What was the “aha moment” or series of events that made you decide to bring your message to the greater world? Can you share a story about that?

When I was in graduate school working on my doctoral degree, I had an “aha moment” with one of my professors, Dr. Roslyn “Roz” Rosen. I told her about my school experience at Alabama School for the Negro Deaf. She was shocked and told me that I had to write about it. This inspired me to do research and chose the title of my dissertation, “The Education of Black Deaf Americans during the 20th Century: Policy Implications for Administrators in Deaf Schools.”

For my bachelor’s degree, I majored in psychology with a minor in social work. Dr. Yerker Andersson, who taught sociology, as one of my professors. He would call me to his office to chat. He would always tell me to stay strong and be proud of myself as a Black Deaf woman. I never forgot him and his advice. Later, Dr. Andersson was asked to be the founding chair of Gallaudet’s new Department of Deaf Studies, and he hired me as a faculty member. When he passed away in 2003, his wife asked me to say a few words at his memorial services. I basically summed it up with Maya Angelou’s quotation. “I have learned that people will forget what you said, people will forget what you did, but people will never forget how you made them feel.”

Dr. Yerker made me feel that I was worthy and had made contributions in the field of Deaf education. As I noted earlier, when he retired, he hired me to fill his position. It was truly an honor, and I remember him every day.

Dr. Glenn B. Anderson was another excellent role model. I remember a conversation with him. He said that it was lonely at the top. I thought to myself that he was the second Black Deaf person to earn his Ph.D. degree but he was lonely. There were very few Black Deaf Americans with Ph.D. degrees. In 2005, I became the eighth. I’m happy to say there are now about 30 known Black Deaf Americans with Ph.D. degrees, and Dr. Anderson is no longer lonely at the top.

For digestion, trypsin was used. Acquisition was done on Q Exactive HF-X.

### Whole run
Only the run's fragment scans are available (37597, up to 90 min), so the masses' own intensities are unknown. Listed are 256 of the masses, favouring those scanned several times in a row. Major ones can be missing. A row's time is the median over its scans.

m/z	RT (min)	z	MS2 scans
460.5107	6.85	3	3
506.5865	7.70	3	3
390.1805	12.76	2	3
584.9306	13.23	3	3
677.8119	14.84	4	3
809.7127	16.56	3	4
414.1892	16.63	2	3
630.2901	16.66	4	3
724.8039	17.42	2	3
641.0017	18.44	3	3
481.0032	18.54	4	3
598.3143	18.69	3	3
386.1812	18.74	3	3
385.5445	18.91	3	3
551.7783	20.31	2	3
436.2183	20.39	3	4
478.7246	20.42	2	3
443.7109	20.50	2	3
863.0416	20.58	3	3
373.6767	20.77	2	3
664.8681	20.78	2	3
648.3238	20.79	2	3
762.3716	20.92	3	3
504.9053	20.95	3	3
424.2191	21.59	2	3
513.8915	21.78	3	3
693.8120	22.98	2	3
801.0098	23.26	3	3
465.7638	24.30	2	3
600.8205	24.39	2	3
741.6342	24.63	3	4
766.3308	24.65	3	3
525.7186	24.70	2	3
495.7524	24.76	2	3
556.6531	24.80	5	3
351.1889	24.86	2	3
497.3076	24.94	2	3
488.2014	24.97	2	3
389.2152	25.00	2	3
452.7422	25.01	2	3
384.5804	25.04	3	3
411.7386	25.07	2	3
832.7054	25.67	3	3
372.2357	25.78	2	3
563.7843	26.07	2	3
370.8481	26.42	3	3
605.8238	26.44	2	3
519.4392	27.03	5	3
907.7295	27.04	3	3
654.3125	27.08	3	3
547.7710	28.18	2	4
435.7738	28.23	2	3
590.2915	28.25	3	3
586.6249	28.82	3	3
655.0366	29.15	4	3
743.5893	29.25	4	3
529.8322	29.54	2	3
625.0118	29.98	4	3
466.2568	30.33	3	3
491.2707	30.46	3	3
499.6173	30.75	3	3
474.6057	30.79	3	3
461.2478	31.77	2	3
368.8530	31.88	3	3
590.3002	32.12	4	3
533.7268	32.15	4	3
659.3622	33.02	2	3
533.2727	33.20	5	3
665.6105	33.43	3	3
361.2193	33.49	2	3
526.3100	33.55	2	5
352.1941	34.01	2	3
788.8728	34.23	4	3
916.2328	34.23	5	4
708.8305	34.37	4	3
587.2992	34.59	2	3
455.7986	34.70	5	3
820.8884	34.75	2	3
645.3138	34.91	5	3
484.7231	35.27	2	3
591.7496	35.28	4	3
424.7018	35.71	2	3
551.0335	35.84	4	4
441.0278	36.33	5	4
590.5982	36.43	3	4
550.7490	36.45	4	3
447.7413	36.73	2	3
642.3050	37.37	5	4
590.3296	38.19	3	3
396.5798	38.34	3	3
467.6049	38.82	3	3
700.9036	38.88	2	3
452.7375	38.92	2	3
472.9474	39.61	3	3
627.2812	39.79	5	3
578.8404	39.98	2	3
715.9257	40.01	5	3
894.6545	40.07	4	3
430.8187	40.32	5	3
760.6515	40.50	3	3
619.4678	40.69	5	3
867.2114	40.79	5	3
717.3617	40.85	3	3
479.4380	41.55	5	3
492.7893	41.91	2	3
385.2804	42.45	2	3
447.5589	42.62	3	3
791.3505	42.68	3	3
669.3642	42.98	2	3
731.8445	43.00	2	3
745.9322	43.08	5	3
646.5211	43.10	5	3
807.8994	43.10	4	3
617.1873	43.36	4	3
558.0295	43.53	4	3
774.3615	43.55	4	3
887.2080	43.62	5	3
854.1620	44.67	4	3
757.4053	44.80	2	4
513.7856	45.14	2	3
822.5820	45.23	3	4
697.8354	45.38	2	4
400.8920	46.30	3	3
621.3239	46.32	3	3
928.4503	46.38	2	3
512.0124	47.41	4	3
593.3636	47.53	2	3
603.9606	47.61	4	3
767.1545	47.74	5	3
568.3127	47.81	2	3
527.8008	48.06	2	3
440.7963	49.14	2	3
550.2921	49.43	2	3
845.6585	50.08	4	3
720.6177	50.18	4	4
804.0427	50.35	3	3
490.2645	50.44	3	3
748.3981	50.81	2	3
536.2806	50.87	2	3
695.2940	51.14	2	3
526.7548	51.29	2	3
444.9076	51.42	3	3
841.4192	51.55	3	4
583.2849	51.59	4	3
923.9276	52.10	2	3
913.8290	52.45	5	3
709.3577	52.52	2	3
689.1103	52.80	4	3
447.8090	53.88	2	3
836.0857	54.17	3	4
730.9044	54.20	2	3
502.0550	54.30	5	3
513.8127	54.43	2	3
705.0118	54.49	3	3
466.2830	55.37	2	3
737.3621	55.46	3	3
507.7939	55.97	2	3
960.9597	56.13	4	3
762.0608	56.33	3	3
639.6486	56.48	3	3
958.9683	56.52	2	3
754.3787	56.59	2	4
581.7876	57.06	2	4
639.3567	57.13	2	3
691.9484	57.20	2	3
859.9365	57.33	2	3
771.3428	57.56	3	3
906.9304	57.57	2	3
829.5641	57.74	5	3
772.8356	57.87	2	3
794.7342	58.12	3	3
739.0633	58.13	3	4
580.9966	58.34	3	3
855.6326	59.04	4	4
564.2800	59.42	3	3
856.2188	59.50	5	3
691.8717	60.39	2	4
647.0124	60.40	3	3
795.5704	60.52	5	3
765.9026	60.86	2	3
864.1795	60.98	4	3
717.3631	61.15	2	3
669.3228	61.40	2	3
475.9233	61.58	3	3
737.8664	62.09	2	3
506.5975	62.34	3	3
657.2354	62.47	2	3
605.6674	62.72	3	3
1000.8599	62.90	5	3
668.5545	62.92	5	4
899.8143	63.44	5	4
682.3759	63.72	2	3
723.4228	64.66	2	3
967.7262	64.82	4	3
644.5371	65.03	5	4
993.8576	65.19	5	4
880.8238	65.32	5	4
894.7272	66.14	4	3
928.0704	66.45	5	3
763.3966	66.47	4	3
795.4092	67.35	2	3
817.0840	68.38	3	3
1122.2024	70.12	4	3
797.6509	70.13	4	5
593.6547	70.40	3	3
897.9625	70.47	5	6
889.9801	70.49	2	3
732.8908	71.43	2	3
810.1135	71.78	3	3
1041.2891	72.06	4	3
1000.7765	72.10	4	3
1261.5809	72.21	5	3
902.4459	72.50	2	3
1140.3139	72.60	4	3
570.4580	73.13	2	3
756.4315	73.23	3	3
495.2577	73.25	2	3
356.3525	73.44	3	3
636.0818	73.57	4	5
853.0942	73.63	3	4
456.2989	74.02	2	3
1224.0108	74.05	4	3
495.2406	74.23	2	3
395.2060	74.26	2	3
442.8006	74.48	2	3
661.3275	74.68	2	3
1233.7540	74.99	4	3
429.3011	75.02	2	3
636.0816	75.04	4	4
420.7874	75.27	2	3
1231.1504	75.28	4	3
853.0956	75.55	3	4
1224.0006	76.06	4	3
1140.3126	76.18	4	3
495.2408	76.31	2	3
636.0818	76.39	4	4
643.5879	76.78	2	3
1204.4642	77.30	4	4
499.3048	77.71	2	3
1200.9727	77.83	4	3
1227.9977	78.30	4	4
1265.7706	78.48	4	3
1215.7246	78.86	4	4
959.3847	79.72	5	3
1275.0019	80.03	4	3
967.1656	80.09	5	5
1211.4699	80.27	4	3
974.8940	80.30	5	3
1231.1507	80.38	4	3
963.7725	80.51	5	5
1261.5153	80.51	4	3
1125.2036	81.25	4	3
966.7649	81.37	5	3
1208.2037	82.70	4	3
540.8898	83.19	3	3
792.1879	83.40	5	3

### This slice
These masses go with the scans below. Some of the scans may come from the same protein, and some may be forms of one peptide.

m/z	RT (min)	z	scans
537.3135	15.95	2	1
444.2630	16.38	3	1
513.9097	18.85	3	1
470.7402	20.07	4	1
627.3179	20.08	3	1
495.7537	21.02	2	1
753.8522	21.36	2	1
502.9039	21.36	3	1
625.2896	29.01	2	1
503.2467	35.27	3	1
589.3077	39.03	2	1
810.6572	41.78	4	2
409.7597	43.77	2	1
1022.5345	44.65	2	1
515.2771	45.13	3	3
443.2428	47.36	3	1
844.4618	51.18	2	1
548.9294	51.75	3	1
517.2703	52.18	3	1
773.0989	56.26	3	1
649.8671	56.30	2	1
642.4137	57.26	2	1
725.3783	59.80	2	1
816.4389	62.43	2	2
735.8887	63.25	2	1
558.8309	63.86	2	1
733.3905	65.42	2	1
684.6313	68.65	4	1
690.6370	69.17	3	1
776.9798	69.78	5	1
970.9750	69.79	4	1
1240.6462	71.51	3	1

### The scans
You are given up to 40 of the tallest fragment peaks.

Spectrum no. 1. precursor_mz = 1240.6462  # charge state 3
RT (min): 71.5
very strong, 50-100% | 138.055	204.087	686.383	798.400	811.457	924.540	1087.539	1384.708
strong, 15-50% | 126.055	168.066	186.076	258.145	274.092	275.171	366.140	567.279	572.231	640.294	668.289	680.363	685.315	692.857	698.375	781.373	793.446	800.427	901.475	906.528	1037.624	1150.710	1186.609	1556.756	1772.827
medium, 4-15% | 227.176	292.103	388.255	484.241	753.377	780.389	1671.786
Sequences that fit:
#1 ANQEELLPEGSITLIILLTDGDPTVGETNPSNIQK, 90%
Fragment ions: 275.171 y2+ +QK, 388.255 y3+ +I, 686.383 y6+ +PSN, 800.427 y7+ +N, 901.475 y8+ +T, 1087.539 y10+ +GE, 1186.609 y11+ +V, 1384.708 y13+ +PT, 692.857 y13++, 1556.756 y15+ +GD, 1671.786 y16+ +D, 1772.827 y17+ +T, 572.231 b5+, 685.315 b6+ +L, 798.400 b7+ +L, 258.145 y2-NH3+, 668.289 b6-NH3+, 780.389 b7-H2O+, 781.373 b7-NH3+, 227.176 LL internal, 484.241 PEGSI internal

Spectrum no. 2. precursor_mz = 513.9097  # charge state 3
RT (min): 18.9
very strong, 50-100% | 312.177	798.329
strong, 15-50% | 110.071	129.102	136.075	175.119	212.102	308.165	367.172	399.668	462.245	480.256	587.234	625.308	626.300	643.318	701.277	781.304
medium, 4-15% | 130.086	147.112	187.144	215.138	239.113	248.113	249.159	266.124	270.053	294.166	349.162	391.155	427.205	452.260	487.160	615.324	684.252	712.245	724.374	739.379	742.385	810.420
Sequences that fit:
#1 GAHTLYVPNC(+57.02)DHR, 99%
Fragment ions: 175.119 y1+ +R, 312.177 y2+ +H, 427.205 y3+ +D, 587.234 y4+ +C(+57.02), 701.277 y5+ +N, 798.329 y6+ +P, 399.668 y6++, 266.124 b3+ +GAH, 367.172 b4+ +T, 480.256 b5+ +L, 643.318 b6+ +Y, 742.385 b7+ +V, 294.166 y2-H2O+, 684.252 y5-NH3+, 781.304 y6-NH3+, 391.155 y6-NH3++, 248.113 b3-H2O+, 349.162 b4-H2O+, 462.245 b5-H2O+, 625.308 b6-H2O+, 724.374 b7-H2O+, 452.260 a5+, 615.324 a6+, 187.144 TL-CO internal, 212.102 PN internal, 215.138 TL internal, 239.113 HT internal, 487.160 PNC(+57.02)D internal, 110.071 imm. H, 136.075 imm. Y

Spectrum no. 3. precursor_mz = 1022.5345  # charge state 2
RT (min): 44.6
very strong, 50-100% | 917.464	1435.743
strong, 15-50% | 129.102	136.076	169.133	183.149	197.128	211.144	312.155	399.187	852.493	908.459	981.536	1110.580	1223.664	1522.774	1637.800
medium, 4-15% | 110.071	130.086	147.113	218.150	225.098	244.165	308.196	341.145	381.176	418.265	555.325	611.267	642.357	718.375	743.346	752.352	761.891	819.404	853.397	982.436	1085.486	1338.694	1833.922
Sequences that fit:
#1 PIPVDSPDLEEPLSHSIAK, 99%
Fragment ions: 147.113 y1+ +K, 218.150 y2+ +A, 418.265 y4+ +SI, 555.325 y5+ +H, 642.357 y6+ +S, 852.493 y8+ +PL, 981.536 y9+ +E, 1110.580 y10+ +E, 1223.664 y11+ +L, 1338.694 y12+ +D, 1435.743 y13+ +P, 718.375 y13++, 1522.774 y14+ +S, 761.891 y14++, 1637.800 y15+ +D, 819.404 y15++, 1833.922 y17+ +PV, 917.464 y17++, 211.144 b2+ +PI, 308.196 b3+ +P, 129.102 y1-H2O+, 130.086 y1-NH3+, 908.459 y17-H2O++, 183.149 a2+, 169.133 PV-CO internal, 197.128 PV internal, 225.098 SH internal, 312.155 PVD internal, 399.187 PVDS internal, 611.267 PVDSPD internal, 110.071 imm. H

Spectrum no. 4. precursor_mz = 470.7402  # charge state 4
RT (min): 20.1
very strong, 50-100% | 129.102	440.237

My sister Angela, who also holds a Ph.D. degree from Gallaudet, has compiled the life stories of most of the Black Deaf people with earned doctoral degrees. Her booklet is in its second edition.

Without sharing specific names, can you tell us a story about a particular individual who was impacted or helped by your cause?

In this case, I must share a name. I am profoundly inspired by the Miller family of Washington, D.C. Louise B. Miller had three Deaf sons and a hearing daughter. Because of segregation in the late 1940s and early 1950s, she and her husband were forced to send her Deaf sons to schools in Baltimore and Philadelphia, rather than to the Kendall School for the Deaf on the Gallaudet campus.

Louise B. Miller fought for the right of her sons and other Black Deaf children to be educated on Kendall Green. She filed suit against the District of Columbia Board of Education, and the U.S. District Court for the District of Columbia ruled in her favor. Kendall School for the Deaf created a separate “division” for Black Deaf students. Two years later, the Supreme Court of the United States of America ended segregation in Brown v. Board of Education of Topeka. Kendall School then became fully integrated.

I nominated Louise B. Miller for a posthumous honorary degree from Gallaudet. In May 2021, the Gallaudet University Board of Trustees awarded her this degree and presented it to her family. Plans are also underway for a fitting memorial on the Gallaudet campus so that Louise Miller’s legacy will be remembered forever.

Are there three things the community/society/politicians can do to help you address the root of the problem you are trying to solve?

Simply stated: accessibility, equal opportunity, and eradicating racism. All of these things must be done from the ground up, not as an afterthought.

To give a personal example, it goes without saying that Black churches are a pillar of the Black community. However, it is challenging for Black Deaf people to be fully involved. Many churches do not offer interpreting services for Black Deaf people. I attend Reid Temple A.M.E. Church in Glenn Dale, Maryland. Fortunately, they provide interpreting at several of their services.

NAACP is another entity that I want to see become more inclusive. NAACP does not provide interpreting services for their programs, even as they advocate for equality. Black Deaf people are a minority within a minority. NAACP has yet to recognize the vast amount of talent within our communities. There are brilliant Black Deaf teachers, artists, business owners, pastors, medical professionals, attorneys, etc., but they do not all feel that NAACP represents them. This needs to change.